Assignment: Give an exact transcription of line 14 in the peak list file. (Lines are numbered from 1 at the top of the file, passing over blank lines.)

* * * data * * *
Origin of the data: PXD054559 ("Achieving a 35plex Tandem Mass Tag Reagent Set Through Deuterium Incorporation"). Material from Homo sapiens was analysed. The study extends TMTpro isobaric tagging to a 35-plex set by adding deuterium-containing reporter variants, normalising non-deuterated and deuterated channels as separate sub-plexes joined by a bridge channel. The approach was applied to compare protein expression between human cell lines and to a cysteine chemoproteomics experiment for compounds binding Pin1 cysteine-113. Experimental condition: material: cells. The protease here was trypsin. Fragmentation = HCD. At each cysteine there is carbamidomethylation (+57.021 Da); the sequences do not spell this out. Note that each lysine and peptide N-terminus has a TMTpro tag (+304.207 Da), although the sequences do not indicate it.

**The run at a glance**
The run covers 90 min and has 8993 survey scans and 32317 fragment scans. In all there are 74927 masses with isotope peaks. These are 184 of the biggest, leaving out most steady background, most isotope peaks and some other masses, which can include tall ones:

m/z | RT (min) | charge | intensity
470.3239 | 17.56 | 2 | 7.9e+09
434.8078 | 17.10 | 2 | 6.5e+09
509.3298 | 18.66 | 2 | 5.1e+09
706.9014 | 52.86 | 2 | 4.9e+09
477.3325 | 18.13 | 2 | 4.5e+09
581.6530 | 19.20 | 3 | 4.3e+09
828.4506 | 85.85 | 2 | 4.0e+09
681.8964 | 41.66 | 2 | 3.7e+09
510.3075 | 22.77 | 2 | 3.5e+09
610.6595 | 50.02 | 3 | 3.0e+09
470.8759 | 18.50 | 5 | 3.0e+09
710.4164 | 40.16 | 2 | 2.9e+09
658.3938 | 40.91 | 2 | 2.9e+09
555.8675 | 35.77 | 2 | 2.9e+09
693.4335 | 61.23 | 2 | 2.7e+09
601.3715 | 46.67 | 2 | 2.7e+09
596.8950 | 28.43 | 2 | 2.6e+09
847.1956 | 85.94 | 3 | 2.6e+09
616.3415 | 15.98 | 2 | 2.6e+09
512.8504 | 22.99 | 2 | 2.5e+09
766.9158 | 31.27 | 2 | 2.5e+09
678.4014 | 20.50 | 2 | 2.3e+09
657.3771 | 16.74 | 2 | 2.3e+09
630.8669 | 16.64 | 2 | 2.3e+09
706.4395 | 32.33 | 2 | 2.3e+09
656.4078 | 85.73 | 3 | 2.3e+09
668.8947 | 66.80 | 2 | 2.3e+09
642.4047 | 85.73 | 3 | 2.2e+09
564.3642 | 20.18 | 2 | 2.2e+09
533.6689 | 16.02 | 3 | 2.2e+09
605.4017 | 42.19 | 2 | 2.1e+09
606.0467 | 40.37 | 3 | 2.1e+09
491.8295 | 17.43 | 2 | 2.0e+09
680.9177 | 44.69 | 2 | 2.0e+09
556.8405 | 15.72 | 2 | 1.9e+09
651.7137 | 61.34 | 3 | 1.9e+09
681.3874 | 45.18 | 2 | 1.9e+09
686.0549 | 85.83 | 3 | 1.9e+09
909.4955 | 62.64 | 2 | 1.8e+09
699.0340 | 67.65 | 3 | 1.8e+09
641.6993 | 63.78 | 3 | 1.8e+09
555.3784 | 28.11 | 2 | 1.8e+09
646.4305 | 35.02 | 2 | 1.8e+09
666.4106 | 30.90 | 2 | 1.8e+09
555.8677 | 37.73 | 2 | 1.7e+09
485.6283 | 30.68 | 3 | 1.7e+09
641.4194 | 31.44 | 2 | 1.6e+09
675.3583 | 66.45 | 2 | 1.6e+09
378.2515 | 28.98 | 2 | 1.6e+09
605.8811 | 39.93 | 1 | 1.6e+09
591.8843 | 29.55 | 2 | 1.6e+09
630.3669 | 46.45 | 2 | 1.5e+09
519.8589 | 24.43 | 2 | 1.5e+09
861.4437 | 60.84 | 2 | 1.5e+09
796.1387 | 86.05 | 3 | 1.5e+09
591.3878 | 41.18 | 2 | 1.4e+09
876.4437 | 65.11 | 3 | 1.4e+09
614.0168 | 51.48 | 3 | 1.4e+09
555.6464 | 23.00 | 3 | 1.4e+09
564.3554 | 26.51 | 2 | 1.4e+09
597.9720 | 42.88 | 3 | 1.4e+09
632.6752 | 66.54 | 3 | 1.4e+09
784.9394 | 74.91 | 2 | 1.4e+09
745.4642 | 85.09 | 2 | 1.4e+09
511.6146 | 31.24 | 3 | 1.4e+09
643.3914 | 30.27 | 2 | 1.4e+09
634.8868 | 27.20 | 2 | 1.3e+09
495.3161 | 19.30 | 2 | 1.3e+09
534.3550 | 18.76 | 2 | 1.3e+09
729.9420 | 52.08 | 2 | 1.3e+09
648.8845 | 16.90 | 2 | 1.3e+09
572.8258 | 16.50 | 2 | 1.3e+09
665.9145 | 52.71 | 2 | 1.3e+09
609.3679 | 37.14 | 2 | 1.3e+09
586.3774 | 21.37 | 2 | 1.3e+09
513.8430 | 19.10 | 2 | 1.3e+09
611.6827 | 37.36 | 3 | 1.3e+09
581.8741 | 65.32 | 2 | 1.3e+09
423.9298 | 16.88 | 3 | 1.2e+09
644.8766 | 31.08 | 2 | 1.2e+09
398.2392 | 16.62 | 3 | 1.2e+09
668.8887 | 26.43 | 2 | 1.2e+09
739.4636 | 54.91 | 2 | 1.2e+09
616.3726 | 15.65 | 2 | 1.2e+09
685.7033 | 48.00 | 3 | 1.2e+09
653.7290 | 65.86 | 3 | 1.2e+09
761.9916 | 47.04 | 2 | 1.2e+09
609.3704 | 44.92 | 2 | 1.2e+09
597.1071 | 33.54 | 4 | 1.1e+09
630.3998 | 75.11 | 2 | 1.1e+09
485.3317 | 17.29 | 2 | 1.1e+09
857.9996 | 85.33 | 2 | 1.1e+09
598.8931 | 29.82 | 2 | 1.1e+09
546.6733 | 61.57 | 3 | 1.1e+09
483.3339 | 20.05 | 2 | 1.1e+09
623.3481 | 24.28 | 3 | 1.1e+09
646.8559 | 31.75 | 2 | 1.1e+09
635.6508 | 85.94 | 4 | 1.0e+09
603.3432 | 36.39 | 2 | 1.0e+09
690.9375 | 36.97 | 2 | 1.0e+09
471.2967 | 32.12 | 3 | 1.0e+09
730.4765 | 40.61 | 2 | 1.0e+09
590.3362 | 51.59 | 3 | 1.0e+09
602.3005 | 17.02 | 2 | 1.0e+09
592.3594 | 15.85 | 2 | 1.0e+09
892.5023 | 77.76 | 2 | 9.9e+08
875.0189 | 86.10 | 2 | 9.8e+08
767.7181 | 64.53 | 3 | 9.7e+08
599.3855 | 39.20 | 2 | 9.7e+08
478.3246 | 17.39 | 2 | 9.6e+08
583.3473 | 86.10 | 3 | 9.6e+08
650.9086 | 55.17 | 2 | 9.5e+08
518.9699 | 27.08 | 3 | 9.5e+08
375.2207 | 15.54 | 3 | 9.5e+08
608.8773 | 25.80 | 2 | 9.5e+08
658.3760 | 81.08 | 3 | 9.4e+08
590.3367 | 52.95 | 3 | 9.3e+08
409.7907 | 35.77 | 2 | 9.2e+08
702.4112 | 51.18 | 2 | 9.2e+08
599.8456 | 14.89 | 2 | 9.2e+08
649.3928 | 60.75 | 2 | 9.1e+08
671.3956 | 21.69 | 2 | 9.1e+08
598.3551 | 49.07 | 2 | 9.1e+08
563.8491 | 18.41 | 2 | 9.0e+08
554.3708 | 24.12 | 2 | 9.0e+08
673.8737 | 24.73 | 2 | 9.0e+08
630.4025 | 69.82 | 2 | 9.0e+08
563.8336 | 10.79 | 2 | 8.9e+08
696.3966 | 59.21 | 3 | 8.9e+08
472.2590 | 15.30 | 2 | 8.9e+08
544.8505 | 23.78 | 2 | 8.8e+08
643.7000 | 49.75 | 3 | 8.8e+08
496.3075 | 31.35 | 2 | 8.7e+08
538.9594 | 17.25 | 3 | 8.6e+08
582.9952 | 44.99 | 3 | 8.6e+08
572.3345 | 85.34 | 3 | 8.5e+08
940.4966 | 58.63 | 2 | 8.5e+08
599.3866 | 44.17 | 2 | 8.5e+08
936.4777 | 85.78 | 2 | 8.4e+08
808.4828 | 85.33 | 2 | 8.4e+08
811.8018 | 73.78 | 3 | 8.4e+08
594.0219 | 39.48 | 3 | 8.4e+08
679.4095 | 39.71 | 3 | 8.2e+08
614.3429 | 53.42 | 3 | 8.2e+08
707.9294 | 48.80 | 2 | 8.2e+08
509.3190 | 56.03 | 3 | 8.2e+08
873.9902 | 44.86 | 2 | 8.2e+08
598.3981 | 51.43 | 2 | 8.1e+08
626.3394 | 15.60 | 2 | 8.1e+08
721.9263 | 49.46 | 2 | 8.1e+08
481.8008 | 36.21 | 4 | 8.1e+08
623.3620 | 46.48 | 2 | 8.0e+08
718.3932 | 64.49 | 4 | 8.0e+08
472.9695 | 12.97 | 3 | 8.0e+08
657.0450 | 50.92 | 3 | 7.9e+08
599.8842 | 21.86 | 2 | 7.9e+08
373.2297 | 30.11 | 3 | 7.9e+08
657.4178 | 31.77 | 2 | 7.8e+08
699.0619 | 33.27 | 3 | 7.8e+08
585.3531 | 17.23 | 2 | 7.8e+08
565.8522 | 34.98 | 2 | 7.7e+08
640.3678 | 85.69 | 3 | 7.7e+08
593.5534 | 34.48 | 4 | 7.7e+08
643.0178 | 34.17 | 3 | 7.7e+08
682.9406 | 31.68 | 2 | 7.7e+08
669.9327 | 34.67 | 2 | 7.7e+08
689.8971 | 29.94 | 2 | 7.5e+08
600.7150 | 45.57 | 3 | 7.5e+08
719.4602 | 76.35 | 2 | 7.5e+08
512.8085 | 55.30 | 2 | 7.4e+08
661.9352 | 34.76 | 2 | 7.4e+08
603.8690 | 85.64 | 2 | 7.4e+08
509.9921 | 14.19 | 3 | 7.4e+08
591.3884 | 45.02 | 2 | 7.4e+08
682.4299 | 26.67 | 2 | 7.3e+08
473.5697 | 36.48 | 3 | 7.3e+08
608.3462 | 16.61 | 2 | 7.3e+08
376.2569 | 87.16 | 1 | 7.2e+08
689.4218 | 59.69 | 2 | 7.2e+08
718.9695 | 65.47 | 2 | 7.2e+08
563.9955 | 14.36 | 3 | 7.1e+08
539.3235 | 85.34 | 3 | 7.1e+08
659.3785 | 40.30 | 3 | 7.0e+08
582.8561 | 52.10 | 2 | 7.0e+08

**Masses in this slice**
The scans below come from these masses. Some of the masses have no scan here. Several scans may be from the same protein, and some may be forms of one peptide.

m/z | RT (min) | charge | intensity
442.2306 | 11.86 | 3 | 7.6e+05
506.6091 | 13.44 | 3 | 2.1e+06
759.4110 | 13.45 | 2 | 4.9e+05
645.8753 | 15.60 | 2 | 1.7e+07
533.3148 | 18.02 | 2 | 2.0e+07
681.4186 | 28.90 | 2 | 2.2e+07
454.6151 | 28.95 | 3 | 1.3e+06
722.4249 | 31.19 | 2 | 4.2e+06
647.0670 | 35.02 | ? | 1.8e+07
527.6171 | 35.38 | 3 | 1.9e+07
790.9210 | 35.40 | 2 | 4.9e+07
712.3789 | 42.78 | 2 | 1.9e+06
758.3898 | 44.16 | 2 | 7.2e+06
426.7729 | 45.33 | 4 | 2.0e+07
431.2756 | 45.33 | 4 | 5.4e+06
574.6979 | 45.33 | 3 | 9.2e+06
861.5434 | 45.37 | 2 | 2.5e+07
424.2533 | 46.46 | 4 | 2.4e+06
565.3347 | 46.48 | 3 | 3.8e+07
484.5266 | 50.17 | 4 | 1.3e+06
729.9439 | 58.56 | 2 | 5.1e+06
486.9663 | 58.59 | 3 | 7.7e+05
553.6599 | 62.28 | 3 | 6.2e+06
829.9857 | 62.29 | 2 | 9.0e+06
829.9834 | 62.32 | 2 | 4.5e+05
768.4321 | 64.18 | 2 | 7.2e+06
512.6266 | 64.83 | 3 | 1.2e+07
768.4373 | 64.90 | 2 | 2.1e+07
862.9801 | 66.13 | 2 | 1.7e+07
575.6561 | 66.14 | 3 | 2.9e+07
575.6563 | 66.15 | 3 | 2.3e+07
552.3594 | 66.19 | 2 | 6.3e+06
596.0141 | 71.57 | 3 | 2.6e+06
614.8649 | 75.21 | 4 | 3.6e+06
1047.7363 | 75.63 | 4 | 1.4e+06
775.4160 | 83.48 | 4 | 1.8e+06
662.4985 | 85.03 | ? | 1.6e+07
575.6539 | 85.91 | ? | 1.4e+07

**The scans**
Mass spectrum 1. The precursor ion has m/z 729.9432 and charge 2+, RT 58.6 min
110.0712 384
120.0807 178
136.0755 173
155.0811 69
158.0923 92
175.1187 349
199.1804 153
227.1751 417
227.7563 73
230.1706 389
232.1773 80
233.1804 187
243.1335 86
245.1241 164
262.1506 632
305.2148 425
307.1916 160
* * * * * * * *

610.6595 | 50.02 | 3 | 3.0e+09